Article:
*Be ye warned, there be spoilers in these waters.*
Watching a film that you are anticipating with childlike excitement for the first time is a risky proposition. Personally speaking, you either have an experience like Inception, where you feel like you've just seen cinema furthered, or you get The Kingdom of the Crystal Skull - or what I like to refer to as the "there is no Santa Claus" moment of my adult life.
Christopher Nolan's The Dark Knight Rises was easily my most anticipated movie of the year so going in I was as excited as I was nervous. I saw it with equally enthusiastic friends on a true IMAX screen and the best word I can think of to sum up the experience would be "colossal." Leaving the theater, after being properly wowed, I knew that I'd liked it, but there were also a few nagging thoughts that popped into my mind. What followed was a week's worth of internet reading where article after article picked apart every last thing they could about the film. I soon found my own opinion of the movie becoming a list of criticisms ending with, "but I still liked it."
Knowing that the first viewing of a film I've been waiting to love for this long is hardly enough to make a fair assessment, this afternoon I watched Rises a second time and while there are still a few things I wish were a little different, I found that most of the more frequent criticisms being brought up could either be explained away or I just plain didn't care. It's a movie. Who cares why Bane decided to fly Bruce halfway across the world to his prison pit. He just did. And it's one of the greatest character moments for Wayne in the entire film.
While the movie still felt like it was busting at the seams, it was much easier for me to navigate and get on board with now that I knew where the map was headed. Even more, in spite of already knowing what was going to happen, I still found myself getting emotionally moved or charged up at all the appropriate moments.What I guess I'm saying is, now that I have the movie I'd built up in my head cleared away and allowed myself time with what Nolan saw fit to present to us, I'm having an easier time appreciating The Dark Knight Rises for the, yes, occasionally flawed, but still entertaining and gargantuan undertaking that it is.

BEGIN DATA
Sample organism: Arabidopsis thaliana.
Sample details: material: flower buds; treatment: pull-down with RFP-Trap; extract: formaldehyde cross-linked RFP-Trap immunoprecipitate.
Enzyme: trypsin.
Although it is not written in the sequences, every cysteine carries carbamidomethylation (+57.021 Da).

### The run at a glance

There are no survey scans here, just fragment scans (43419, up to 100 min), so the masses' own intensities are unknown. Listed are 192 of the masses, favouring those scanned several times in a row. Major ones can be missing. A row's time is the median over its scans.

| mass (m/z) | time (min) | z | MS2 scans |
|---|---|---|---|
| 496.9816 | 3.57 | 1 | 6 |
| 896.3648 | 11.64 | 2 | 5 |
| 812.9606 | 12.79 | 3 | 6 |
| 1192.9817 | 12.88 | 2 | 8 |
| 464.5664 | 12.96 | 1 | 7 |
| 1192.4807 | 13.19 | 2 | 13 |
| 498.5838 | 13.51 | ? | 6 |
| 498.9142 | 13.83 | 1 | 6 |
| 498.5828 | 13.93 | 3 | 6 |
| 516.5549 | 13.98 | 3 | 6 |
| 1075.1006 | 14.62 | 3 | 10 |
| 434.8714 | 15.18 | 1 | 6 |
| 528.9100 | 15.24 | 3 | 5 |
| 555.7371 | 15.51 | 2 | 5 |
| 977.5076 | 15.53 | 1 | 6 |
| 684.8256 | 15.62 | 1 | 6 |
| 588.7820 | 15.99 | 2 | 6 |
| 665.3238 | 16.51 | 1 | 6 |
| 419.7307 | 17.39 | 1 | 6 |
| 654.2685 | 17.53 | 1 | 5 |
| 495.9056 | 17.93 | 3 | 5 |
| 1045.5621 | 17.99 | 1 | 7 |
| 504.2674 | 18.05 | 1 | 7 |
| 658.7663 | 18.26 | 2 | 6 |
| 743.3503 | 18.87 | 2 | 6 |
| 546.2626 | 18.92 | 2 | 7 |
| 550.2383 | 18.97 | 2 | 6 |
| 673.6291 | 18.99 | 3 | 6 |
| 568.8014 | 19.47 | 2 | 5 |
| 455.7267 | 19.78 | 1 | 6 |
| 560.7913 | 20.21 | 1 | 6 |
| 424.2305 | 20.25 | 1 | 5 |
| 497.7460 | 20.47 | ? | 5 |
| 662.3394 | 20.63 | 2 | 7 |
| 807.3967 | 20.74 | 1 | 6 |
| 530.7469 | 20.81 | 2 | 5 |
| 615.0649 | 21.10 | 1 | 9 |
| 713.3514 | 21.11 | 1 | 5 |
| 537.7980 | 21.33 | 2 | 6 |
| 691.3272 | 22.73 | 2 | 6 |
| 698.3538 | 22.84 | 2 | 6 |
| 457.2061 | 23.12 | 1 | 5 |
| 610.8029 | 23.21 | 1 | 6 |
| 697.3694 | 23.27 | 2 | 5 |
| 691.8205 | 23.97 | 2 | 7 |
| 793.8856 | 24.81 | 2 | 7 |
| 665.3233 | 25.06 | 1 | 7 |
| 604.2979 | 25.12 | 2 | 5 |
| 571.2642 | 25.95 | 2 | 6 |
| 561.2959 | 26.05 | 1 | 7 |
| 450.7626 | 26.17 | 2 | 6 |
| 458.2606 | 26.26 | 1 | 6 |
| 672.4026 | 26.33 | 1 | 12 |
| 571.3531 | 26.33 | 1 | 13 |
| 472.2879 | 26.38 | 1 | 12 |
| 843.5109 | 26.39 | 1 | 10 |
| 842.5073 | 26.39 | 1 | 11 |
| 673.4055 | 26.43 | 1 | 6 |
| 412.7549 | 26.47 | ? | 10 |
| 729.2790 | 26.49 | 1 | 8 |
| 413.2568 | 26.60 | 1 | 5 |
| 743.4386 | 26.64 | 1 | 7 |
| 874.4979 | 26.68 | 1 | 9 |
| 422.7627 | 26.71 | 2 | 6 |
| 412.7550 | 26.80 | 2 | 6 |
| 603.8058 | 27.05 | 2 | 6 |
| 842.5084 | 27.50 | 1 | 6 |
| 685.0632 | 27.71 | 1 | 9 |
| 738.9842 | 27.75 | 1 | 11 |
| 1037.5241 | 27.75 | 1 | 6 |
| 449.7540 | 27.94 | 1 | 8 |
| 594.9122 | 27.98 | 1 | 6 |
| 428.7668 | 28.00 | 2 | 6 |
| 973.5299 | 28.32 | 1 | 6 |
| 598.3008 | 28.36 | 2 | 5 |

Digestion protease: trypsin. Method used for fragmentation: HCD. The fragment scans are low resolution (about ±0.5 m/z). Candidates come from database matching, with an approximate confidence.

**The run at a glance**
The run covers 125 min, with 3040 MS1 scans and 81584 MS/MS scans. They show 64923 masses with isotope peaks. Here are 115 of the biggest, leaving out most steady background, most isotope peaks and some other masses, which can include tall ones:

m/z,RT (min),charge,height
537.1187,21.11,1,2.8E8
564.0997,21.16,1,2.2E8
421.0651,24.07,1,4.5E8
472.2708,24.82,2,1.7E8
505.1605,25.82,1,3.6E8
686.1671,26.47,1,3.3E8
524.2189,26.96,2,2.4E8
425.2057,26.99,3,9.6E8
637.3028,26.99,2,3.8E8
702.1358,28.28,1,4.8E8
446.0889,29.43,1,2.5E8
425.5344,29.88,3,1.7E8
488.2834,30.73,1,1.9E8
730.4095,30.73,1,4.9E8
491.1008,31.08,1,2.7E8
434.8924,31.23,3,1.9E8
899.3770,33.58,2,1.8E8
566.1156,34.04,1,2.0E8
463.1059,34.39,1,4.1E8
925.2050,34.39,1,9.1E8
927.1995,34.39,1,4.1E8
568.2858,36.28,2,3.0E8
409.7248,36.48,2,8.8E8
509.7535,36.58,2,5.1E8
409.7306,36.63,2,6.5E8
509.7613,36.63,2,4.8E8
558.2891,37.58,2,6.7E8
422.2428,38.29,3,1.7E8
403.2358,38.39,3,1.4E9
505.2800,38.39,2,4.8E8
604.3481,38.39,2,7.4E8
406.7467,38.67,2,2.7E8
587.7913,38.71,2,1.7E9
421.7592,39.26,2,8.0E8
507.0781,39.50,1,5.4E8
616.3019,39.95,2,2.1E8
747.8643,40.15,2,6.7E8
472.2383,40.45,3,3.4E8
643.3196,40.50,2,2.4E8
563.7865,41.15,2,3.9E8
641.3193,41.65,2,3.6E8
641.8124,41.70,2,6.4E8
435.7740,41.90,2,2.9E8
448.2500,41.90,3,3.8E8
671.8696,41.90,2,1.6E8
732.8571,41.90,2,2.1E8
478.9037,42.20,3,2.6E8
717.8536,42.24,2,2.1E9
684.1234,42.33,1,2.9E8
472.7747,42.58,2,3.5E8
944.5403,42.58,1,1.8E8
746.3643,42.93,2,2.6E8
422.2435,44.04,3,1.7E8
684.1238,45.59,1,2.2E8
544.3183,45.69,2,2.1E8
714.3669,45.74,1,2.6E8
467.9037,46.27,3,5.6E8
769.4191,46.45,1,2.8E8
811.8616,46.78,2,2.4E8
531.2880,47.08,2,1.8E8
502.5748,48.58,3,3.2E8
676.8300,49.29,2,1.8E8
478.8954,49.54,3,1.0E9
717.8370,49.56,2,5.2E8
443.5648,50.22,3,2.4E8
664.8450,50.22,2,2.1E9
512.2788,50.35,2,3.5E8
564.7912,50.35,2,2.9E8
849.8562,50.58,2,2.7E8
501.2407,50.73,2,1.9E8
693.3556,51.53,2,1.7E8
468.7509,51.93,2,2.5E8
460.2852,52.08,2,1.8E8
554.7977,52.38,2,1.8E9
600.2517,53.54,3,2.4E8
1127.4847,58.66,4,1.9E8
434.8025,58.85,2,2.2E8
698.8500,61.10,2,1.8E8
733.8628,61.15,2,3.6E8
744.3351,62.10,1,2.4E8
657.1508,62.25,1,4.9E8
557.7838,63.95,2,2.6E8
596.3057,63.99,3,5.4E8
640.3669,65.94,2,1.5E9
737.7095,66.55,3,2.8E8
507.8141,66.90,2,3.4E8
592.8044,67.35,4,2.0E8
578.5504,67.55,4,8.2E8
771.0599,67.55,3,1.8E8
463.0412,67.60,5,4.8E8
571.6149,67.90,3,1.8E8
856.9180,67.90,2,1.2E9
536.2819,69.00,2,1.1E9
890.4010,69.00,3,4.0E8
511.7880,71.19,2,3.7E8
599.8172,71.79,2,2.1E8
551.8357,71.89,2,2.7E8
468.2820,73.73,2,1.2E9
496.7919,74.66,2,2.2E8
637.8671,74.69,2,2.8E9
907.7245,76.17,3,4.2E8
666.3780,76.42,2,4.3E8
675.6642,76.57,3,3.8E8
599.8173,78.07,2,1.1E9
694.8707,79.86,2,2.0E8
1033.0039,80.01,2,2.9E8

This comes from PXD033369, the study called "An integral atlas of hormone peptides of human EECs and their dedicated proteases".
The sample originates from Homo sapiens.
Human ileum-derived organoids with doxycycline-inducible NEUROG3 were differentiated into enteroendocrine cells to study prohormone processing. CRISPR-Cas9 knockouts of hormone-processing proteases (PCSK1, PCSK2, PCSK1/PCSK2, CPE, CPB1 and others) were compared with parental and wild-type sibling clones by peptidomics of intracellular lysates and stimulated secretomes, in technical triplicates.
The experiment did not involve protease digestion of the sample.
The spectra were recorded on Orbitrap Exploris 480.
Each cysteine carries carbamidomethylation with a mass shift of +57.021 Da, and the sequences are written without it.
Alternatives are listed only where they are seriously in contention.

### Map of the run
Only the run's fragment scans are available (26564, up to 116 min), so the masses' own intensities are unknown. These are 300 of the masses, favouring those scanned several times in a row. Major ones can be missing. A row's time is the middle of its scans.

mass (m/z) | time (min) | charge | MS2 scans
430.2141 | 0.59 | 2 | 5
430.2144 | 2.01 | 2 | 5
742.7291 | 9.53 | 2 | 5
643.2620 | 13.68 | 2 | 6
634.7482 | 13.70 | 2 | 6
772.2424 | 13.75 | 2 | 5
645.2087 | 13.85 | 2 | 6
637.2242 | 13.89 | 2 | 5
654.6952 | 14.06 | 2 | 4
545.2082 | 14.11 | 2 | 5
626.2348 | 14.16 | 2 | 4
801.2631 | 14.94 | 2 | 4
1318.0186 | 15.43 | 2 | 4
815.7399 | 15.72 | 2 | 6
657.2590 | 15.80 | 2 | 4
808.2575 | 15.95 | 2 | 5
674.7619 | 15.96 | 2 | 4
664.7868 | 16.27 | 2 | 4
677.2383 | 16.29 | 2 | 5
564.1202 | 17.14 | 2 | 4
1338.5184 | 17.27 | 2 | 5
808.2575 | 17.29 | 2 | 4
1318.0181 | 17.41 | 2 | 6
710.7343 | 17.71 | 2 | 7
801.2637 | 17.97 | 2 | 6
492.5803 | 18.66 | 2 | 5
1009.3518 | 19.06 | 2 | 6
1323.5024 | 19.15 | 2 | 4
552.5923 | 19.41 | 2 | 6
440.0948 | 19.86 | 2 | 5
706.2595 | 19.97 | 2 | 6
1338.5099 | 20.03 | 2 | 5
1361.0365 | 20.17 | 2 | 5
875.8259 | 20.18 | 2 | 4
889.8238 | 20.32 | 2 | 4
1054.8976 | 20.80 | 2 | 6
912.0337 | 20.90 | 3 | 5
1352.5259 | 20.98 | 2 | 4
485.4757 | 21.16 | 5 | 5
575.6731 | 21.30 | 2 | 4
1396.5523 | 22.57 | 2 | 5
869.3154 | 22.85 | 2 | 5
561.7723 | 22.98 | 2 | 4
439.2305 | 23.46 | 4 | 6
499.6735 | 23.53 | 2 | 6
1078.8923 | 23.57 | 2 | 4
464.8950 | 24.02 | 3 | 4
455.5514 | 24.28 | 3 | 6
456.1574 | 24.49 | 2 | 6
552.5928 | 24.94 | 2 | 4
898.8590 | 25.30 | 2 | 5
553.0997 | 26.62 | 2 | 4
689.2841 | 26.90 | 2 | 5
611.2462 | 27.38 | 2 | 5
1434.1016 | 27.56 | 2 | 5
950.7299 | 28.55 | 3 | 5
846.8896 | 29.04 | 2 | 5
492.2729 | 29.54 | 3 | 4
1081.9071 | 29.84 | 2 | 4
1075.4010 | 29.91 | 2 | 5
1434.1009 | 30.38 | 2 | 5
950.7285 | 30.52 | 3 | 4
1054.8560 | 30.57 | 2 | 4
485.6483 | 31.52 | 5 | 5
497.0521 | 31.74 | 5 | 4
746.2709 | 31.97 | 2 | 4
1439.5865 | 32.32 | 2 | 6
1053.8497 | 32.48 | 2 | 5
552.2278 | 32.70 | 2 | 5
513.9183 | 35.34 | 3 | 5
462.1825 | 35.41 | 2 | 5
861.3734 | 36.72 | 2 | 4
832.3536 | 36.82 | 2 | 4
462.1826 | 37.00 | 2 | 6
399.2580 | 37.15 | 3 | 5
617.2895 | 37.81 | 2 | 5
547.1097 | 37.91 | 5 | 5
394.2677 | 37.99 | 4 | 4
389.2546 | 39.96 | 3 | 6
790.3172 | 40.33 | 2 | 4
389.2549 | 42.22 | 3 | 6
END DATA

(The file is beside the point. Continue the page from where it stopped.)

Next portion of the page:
Okay, now that I've told you I like it, here are the two things I would still nominate for a change/slight tweak for me to be able to completely stand behind this film:
1. The movie should not have begun with the last sighting of Batman being the night of Harvey Dent's death. I get that the Dent Act cleaned up the streets leaving Batman without a lot to do, but I still feel he should have been fighting crime for at least a few more years so that it makes more sense for him to be the battered, bitter person we see at the beginning of the movie. This would add more weight to Batman's legend status in Gotham City, as well as Bruce's spiritual journey.
2. In spite of a few friends disagreeing, I don't mind knowing that Bruce is alive and well somewhere, retired from donning the cape. However, I wish it was for two combined, alternate reasons: A. He's physically unable to do it, having given nearly all of himself to the cause (ie: how he appeared to be in the beginning of the film) and B. Because due to his heroic actions in the third act of the film, we see that Gotham's citizens have risen up for themselves and begun following Batman's lead in reclaiming their city. Bruce told his doomed love Rachel he would only be Batman until there wasn't a need for him anymore. While there will always be a need for a Batman - and we see someone else beginning to take on that mantel at the end - it would be nice to know Bruce only left because he felt he had done what he needed to do to turn Gotham around, and did it until he couldn't any longer. Now that there is an able person to pick up where he left off, we can feel good about Wayne finally having a moment's peace in his life.
Those two things aside, I've really come to embrace the film Nolan's made. It's a challenging, engaging, entertaining spectacle of an experience that, in my opinion, brings this unprecedented take on the character of Batman to a pretty satisfying end.
I'll leave you now with this cartoon that would have saved you the time it took you to read my ramblings. I think most people would probably agree it does a good job accurately describing the experience of watching a Christopher Nolan film.
(Click to enlarge image.)
(Click to enlarge image.)
Comic created by: Brent Bailey